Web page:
Thursday, March 18, 2010

The People We Meet

Written by: Brandon "Monkey" Imp


Where are we? Why is EVERY single person so nice?? We all know that New Jersey/New York has the stereotypes of fast-paced, rude, inconsiderate, and other negativity's. Granted, most people are NOT like that (it is not a spawning ground of evil); nevertheless, the stereotypes are generally true when dealing with strangers in NJ/NYC.

Down in Georgia? Nope. People go out of their way to assist you. Take for example the Hiawassee Inn attendant. Through the thick accent (imagine King of the Hill's Boomhauer) I understood that all of his approaches were kind and sincere. We were walking back to the room after a filling all-you-can-eat buffet meal when the attendant came up to us in the parking lot. Translated: "Hey you all need some laundry done? We have all these washers and driers. You can do it for free. Just bring it over to that door. I'll be inside." Earlier he offered extra towels, and later he told us that Ronnie (the owner) could bring a box of stuff for us to our next destination Franklin, NC. Some would say this is his job, but to me, it is an extension of southern hospitality. Think about it - most hotel/motel workers will help you out in any way, but generally stay behind their front desk. You go to them. Here at the Hiawassee Inn, this guy came out to meet us, came to our room, and offered various tips without being prompted.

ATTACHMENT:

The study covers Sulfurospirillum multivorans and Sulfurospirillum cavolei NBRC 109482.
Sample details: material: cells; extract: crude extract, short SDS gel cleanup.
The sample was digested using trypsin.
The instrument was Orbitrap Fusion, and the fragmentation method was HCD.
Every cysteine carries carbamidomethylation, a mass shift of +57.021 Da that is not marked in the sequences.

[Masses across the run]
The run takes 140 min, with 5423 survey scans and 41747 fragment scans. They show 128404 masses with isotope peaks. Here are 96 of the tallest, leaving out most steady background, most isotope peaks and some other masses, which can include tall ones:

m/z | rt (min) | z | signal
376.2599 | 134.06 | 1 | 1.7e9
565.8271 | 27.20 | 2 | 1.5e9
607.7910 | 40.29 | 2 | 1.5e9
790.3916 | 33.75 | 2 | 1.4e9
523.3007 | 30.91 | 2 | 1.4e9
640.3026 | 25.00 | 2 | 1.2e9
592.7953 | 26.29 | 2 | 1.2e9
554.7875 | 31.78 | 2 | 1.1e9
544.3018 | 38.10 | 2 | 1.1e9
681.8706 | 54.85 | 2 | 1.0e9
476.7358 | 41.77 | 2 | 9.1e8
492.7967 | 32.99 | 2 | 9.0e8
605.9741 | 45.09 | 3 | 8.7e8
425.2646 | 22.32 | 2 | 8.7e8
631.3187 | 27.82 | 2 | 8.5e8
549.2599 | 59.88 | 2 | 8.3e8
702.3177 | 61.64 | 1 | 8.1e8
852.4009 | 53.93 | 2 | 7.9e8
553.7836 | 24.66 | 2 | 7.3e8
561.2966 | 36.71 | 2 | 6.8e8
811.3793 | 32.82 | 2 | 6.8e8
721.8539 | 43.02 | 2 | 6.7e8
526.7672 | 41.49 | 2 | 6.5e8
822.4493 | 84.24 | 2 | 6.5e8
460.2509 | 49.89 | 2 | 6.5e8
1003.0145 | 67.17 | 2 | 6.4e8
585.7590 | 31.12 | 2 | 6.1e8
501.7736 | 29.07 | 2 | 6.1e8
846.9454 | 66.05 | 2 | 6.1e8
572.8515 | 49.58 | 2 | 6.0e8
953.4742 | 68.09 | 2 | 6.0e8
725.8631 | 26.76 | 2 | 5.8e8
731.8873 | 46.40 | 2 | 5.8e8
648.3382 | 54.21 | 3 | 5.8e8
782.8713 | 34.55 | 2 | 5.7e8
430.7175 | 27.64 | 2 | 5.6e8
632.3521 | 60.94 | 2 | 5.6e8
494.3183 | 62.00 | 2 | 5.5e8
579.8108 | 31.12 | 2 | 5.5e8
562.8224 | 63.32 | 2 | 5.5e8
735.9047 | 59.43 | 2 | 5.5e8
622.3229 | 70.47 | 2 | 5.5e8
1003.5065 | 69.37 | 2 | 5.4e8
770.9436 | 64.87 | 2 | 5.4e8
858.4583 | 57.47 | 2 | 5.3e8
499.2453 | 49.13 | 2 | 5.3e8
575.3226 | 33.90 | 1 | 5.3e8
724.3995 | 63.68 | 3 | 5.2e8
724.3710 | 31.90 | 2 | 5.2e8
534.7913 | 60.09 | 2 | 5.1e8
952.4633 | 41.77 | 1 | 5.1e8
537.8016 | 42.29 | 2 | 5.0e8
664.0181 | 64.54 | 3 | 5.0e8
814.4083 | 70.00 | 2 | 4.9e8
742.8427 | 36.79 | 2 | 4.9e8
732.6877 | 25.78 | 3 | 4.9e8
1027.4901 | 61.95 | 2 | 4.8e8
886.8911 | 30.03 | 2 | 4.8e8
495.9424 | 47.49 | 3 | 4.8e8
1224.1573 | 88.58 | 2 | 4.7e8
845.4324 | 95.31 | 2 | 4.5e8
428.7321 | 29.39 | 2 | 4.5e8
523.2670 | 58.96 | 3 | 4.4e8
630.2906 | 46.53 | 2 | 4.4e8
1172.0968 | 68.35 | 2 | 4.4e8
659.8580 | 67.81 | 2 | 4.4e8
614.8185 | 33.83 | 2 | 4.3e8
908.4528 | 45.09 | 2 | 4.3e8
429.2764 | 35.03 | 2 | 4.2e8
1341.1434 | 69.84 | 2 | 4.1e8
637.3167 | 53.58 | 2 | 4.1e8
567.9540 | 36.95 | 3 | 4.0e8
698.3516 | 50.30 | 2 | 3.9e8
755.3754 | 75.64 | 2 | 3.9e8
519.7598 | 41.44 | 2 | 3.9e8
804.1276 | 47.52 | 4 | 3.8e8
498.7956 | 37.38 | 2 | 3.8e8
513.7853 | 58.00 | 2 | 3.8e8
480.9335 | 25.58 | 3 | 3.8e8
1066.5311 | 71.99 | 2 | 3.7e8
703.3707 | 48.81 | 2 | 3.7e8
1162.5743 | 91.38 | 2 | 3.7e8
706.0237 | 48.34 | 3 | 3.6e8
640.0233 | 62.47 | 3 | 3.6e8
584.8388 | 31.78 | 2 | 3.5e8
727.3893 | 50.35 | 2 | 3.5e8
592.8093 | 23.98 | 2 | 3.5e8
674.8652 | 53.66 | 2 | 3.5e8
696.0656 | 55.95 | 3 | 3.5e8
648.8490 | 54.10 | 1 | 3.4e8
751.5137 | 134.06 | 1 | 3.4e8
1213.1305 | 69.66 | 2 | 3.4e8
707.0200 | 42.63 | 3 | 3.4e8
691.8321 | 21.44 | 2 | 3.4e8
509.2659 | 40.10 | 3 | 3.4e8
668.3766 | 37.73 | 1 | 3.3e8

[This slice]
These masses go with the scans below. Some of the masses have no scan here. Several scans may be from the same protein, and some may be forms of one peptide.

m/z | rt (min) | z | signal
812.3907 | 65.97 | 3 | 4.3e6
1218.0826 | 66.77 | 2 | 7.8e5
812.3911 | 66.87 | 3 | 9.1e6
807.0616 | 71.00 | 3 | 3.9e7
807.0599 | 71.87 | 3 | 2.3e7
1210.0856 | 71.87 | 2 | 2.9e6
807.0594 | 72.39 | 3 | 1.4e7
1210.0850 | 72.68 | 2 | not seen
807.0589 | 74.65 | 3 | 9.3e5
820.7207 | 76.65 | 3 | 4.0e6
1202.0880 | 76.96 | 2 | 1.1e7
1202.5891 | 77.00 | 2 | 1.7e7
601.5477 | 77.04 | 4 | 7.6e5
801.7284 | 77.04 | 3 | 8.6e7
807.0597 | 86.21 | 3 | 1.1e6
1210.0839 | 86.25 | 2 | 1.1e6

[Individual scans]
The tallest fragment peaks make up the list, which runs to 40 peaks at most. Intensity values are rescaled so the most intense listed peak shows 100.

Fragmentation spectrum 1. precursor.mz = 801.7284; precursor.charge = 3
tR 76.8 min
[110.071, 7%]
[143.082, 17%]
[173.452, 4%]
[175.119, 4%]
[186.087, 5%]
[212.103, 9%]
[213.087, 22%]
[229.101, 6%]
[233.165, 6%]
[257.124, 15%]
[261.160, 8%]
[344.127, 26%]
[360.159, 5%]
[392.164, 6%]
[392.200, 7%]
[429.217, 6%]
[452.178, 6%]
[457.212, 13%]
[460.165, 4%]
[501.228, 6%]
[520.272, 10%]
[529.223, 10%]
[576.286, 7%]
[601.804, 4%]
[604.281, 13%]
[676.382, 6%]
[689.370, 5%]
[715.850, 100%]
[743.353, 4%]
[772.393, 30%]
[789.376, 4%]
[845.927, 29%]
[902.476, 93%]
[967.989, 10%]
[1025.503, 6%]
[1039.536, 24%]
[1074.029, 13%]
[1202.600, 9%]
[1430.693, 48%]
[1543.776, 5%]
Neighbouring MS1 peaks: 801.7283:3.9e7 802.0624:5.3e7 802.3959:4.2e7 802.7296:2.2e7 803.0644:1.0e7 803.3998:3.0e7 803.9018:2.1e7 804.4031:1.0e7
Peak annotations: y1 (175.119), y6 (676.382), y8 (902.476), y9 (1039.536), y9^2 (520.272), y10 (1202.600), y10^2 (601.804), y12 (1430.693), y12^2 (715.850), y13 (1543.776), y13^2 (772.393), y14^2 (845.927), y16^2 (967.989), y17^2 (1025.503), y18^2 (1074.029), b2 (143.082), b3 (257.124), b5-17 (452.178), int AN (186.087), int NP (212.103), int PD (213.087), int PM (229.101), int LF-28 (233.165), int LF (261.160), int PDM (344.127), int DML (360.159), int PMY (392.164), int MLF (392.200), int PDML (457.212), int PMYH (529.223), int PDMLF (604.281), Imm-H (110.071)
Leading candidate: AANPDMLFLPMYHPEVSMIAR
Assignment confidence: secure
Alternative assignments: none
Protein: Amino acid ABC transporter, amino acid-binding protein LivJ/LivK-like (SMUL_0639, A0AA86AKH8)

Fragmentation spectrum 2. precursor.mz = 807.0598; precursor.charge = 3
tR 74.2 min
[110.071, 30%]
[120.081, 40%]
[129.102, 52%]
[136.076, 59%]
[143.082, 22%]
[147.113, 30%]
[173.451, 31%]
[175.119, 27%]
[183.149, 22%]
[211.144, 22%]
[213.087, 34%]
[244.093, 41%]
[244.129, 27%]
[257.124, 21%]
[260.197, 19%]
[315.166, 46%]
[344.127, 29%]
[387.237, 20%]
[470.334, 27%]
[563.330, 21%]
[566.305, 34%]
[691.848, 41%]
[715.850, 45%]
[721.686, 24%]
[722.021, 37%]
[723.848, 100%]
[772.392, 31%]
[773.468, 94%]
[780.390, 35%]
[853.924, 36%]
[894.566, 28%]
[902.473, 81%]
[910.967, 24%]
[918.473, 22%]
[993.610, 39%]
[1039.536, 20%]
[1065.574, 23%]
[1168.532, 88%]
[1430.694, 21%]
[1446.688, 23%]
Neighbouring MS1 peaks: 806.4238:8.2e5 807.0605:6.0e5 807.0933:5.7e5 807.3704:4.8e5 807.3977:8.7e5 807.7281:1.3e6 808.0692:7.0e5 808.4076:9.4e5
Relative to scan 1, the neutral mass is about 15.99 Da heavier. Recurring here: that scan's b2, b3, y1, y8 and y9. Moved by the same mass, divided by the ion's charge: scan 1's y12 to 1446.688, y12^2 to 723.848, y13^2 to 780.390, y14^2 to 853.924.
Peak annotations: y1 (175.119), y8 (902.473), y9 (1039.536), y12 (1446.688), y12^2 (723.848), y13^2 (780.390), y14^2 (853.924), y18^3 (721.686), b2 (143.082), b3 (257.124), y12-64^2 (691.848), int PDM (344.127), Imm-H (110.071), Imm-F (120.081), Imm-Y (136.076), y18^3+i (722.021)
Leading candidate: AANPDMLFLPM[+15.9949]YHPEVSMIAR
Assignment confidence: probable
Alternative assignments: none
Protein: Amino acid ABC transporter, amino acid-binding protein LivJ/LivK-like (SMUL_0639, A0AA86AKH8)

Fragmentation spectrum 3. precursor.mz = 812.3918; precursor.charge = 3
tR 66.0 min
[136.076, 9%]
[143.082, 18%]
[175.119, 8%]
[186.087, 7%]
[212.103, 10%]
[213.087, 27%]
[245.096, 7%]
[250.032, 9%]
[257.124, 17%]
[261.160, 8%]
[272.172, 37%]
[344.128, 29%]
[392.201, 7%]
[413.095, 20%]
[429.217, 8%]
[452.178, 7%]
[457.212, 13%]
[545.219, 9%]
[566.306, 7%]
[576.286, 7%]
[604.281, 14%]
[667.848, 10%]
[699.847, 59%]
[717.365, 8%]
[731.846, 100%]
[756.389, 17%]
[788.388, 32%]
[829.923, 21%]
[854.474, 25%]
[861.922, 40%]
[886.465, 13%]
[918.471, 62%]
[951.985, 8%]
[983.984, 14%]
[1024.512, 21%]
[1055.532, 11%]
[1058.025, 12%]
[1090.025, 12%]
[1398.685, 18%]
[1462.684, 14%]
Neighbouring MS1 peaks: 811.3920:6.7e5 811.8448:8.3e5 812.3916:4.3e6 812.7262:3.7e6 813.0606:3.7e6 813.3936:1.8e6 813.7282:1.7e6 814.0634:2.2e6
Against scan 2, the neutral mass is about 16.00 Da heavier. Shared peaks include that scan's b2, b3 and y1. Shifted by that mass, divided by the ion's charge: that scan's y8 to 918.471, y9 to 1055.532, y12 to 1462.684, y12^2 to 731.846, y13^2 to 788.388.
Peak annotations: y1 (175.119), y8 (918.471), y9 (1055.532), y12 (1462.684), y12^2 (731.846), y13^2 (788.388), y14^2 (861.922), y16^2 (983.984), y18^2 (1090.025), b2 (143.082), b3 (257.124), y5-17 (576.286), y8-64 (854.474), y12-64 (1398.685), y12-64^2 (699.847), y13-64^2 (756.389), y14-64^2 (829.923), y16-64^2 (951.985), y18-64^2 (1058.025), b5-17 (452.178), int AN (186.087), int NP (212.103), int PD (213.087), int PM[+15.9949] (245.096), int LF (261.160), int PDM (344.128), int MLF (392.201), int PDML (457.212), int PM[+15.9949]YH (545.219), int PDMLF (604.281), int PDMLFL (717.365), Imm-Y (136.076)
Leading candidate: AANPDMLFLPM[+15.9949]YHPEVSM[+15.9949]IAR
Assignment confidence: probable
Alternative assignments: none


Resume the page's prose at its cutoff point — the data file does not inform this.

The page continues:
He has not been the only one extending a helping hand. Every person we have encountered has been considerate and genuine. Yesterday, a lawyer of Hiawassee picked the group up on the side of the road, was a shuttle to the liquor store, and gave a little tour of the town. Then, he gave us his number so we could call for a ride BACK to the trail. In NJ, if I saw a backpacker on the side of the road, I would honk. And sure, friends and family give rides to and from places all the time up north. But do we provide round-trip service for strangers? Nope. Sorry, I would not risk picking up a shabby looking man on a Philadelphia on-ramp. It just would not happen up north.


  1. Mr. Ginger and I recognized the southern hospitality thing you describe when we took a trip to the Smokey Mountains some 30 years ago. It's a charming quality, isn't it?

  2. Nothing better than Southern hospitality.